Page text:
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1.  The Effects of Tracking Responses and the Day of Mailing on Physician Survey Response Rate: Three Randomized Trials 
PLoS ONE  2011;6(2):e16942.
Background
The response rates to physician postal surveys remain modest. The primary objective of this study was to assess the effect of tracking responses on physician survey response rate (i.e., determining whether each potential participant has responded or not). A secondary objective was to assess the effects of day of mailing (Monday vs. Friday) on physician survey response rate.
Methods
We conducted 3 randomized controlled trials. The first 2 trials had a 2×2 factorial design and tested the effect of day of mailing (Monday vs. Friday) and of tracking vs. no tracking responses. The third trial tested the effect of day of mailing (Monday vs. Friday). We meta-analyzed these 3 trials using a random effects model.
Results
The total number of participants in the 3 trials was 1339. The response rate with tracked mailing was not statistically different from that with non-tracked mailing by the time of the first reminder (RR = 1.01 95% CI 0.84, 1.22; I2 = 0%). There was a trend towards lower response rate with tracked mailing by the time of the second reminder (RR = 0.91; 95% CI 0.78, 1.06; I2 = 0%). The response rate with mailing on Mondays was not statistically different from that with Friday mailing by the time of first reminder (RR = 1.01; 95% CI 0.87, 1.17; I2 = 0%), and by the time of the 2nd reminder (RR = 1.08; 95% CI 0.84, 1.39; I2 = 77%).
Conclusions
Tracking response may negatively affect physicians' response rate. The day of mailing does not appear to affect physicians' response rate.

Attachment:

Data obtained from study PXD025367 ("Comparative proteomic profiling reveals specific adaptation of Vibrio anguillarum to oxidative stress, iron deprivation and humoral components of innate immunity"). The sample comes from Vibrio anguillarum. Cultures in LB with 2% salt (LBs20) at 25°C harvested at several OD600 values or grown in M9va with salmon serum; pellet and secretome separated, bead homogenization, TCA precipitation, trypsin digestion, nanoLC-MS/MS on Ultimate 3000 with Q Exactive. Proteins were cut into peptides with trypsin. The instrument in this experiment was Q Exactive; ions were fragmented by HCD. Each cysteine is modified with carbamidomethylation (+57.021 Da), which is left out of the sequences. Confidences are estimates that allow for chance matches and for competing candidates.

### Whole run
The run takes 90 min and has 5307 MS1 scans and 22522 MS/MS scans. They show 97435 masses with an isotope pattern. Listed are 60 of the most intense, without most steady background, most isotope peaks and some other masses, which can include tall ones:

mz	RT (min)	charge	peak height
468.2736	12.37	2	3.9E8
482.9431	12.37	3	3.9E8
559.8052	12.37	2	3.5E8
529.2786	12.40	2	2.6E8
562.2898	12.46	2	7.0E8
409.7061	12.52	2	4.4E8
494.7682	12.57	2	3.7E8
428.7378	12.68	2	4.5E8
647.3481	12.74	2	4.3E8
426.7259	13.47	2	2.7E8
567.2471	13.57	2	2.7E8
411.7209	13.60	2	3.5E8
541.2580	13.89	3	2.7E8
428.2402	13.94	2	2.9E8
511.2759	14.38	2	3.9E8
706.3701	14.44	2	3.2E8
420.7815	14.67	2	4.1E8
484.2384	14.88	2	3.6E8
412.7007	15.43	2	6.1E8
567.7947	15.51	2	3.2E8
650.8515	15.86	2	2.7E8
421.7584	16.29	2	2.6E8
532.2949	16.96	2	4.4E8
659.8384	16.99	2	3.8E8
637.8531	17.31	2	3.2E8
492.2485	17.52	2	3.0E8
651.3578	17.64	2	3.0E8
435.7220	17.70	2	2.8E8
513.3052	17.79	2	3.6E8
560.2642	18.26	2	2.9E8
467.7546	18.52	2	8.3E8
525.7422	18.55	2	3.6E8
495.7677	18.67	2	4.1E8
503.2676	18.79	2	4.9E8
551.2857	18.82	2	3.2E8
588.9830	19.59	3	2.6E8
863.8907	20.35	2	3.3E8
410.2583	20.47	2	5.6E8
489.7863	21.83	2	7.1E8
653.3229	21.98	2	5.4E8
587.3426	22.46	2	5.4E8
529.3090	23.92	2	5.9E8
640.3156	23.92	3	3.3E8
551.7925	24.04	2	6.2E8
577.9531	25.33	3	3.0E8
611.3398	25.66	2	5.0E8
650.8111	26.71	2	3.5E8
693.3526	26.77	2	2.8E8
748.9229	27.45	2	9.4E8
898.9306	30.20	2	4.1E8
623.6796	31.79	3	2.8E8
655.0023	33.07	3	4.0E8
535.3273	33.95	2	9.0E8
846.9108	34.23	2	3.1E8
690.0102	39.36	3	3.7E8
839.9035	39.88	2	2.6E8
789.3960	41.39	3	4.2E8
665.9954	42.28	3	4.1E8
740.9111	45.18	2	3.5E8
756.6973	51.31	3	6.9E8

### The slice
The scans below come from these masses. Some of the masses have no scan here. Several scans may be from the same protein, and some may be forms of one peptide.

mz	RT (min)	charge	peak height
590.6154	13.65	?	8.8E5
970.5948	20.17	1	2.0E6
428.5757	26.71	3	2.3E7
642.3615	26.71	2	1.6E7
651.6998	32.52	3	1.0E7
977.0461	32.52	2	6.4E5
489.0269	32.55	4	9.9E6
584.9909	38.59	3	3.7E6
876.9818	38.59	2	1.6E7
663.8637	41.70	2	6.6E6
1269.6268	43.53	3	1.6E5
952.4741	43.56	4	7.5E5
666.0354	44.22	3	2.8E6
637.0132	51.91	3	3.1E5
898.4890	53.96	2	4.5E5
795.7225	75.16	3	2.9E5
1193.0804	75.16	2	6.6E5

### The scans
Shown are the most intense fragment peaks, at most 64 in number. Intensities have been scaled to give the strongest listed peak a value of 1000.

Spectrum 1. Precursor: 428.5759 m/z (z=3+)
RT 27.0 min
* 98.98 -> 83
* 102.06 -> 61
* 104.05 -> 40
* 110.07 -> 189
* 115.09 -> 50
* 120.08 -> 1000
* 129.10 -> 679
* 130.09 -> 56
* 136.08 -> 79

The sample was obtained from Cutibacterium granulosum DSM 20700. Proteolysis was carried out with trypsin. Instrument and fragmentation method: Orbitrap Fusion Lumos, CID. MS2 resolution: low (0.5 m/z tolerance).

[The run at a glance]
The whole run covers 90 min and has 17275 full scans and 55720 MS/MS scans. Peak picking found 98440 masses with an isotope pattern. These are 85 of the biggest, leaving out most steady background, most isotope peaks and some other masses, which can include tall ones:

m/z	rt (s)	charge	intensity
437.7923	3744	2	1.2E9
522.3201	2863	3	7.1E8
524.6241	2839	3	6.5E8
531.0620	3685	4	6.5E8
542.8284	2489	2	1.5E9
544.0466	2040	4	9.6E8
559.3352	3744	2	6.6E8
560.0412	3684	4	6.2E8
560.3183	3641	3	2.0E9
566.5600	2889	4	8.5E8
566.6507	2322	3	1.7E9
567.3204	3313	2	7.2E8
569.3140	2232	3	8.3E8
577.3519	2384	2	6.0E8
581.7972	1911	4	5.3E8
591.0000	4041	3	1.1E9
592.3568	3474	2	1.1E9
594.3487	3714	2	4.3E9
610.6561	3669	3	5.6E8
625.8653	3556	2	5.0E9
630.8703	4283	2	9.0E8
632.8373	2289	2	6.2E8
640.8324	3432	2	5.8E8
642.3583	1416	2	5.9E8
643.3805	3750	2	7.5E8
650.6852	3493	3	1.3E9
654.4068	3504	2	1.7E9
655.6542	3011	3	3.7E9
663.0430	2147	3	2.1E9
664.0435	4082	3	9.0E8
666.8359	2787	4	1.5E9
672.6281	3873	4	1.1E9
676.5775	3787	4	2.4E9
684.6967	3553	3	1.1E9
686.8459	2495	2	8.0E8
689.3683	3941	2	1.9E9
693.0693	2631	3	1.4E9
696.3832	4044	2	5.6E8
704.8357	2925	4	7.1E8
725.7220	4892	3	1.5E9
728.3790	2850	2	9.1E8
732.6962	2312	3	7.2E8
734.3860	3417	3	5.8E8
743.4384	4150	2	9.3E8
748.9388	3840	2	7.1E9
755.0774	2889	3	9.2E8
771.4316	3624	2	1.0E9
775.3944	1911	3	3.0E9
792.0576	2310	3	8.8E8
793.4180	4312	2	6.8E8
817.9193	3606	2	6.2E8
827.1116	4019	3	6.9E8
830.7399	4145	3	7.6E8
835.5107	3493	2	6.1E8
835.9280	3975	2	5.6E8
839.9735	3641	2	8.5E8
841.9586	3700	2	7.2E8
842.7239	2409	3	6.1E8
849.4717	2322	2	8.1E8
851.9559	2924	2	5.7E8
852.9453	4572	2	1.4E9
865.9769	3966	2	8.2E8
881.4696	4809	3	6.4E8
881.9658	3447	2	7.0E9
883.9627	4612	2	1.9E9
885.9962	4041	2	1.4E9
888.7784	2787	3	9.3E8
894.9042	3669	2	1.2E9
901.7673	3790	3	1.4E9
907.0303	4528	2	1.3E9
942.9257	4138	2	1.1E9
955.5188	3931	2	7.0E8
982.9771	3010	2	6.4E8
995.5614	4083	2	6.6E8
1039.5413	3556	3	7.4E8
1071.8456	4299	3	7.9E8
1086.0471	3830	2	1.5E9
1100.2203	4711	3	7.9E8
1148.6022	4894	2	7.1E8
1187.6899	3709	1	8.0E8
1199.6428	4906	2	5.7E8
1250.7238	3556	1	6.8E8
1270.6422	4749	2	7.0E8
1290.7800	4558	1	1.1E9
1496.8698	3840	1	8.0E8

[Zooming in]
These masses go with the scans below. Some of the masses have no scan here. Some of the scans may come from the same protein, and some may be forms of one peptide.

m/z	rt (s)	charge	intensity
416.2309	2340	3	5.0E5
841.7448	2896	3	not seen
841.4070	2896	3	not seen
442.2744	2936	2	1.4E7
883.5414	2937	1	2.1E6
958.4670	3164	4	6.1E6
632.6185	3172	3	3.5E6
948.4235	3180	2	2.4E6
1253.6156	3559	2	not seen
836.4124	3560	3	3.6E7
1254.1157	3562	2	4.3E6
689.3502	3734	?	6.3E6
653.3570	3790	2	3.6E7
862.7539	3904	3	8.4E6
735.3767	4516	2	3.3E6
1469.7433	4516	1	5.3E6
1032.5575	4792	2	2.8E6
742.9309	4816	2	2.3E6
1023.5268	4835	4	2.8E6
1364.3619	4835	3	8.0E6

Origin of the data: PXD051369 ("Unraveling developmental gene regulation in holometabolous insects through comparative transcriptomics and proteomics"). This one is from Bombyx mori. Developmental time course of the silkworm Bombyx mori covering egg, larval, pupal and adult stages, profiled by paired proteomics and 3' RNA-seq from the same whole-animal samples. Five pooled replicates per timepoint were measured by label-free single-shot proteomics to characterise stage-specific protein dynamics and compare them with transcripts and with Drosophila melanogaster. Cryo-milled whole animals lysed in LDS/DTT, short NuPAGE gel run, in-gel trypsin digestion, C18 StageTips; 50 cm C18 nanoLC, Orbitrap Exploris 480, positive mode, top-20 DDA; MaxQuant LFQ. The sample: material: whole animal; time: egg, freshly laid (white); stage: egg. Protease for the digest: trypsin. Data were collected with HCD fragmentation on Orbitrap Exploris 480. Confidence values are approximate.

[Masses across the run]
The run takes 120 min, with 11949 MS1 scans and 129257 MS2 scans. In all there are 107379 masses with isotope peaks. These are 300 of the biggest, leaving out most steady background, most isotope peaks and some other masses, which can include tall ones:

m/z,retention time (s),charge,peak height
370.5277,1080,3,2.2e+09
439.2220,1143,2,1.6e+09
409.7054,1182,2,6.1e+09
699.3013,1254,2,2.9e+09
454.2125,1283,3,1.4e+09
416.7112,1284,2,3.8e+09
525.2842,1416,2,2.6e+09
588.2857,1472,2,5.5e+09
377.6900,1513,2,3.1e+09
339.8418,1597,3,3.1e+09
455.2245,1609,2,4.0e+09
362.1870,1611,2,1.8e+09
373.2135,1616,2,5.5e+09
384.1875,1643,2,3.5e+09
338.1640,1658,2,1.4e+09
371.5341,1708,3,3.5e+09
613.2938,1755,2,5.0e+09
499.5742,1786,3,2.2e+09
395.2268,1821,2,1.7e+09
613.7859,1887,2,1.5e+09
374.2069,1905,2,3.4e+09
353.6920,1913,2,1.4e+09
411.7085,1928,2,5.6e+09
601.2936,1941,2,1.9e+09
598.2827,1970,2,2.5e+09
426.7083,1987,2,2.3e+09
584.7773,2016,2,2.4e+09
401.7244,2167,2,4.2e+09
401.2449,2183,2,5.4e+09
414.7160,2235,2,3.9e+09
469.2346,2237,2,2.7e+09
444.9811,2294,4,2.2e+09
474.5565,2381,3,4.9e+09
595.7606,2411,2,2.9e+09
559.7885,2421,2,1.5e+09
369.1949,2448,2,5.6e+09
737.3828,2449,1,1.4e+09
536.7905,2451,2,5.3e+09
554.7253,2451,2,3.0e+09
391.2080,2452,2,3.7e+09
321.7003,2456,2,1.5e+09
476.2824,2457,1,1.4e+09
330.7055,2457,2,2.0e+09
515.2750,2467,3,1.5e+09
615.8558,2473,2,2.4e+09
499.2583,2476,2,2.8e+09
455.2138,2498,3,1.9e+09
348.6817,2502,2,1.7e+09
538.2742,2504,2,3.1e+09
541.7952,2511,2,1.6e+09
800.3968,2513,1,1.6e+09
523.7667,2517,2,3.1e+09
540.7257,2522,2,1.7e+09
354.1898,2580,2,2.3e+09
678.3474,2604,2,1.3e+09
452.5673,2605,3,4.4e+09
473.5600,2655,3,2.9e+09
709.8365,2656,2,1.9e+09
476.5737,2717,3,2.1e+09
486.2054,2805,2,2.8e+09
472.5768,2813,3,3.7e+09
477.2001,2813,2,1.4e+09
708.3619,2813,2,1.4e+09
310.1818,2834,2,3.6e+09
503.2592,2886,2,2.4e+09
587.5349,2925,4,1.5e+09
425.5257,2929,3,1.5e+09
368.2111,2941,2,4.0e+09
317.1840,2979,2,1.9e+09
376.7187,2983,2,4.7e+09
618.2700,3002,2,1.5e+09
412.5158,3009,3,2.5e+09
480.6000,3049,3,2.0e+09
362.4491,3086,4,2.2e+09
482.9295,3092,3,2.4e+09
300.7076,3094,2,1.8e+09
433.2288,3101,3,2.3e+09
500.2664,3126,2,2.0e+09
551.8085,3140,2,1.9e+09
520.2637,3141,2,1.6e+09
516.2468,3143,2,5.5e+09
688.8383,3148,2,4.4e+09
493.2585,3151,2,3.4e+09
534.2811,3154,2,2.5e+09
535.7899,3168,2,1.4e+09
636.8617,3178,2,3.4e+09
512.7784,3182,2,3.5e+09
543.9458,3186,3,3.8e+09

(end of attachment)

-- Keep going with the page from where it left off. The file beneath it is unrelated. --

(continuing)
doi:10.1371/journal.pone.0016942
PMCID: PMC3044144  PMID: 21373197
2.  Validated instruments used to measure attitudes of healthcare students and professionals towards patients with physical disability: a systematic review 
Background
Instruments to detect changes in attitudes towards people with disabilities are important for evaluation of training programs and for research. While we were interested in instruments specific for medical students, we aimed to systematically review the medical literature for validated survey instruments used to measure attitudes of healthcare students and professionals towards patients with physical disability.
Methods
We electronically searched Medline, EMBASE, PsycINFO, Health and Psychosocial Instruments. We included papers reporting on the development and/or validation of survey instruments to measure attitudes of healthcare students and professionals towards patients with physical disability. We excluded papers in which the attitudes were not measured in a provider-patient context. Two reviewers carried out titles and abstracts screening, full texts screening, and data abstraction in a duplicate and independent manner using standardized and pilot tested forms.
Results
We identified seven validated survey instruments used for healthcare students and professionals. These instruments were originally developed for the following target populations: general population (n = 4); dental students (n = 1); nursing students (n = 1); and rehabilitation professionals (n = 1). The types of validity reported for these instruments were content validity (n = 3), criterion-related validity (n = 1), construct validity (n = 2), face validity (n = 1), discriminant validity (n = 1), and responsiveness (n = 1). The most widely validated and used tool (ATDP) was developed in the late 1960s while the most recent instrument was developed in the early 1990s.
Conclusion
Of the seven identified validated instruments, less than half were specifically designed for healthcare students and professionals and none for medical students. There is a need to develop and validate a contemporary instrument specifically for medical students.
doi:10.1186/1743-0003-7-55
PMCID: PMC2987969  PMID: 21062438
3.  Support for and aspects of use of educational games in family medicine and internal medicine residency programs in the US: a survey 
BMC Medical Education  2010;10:26.
Background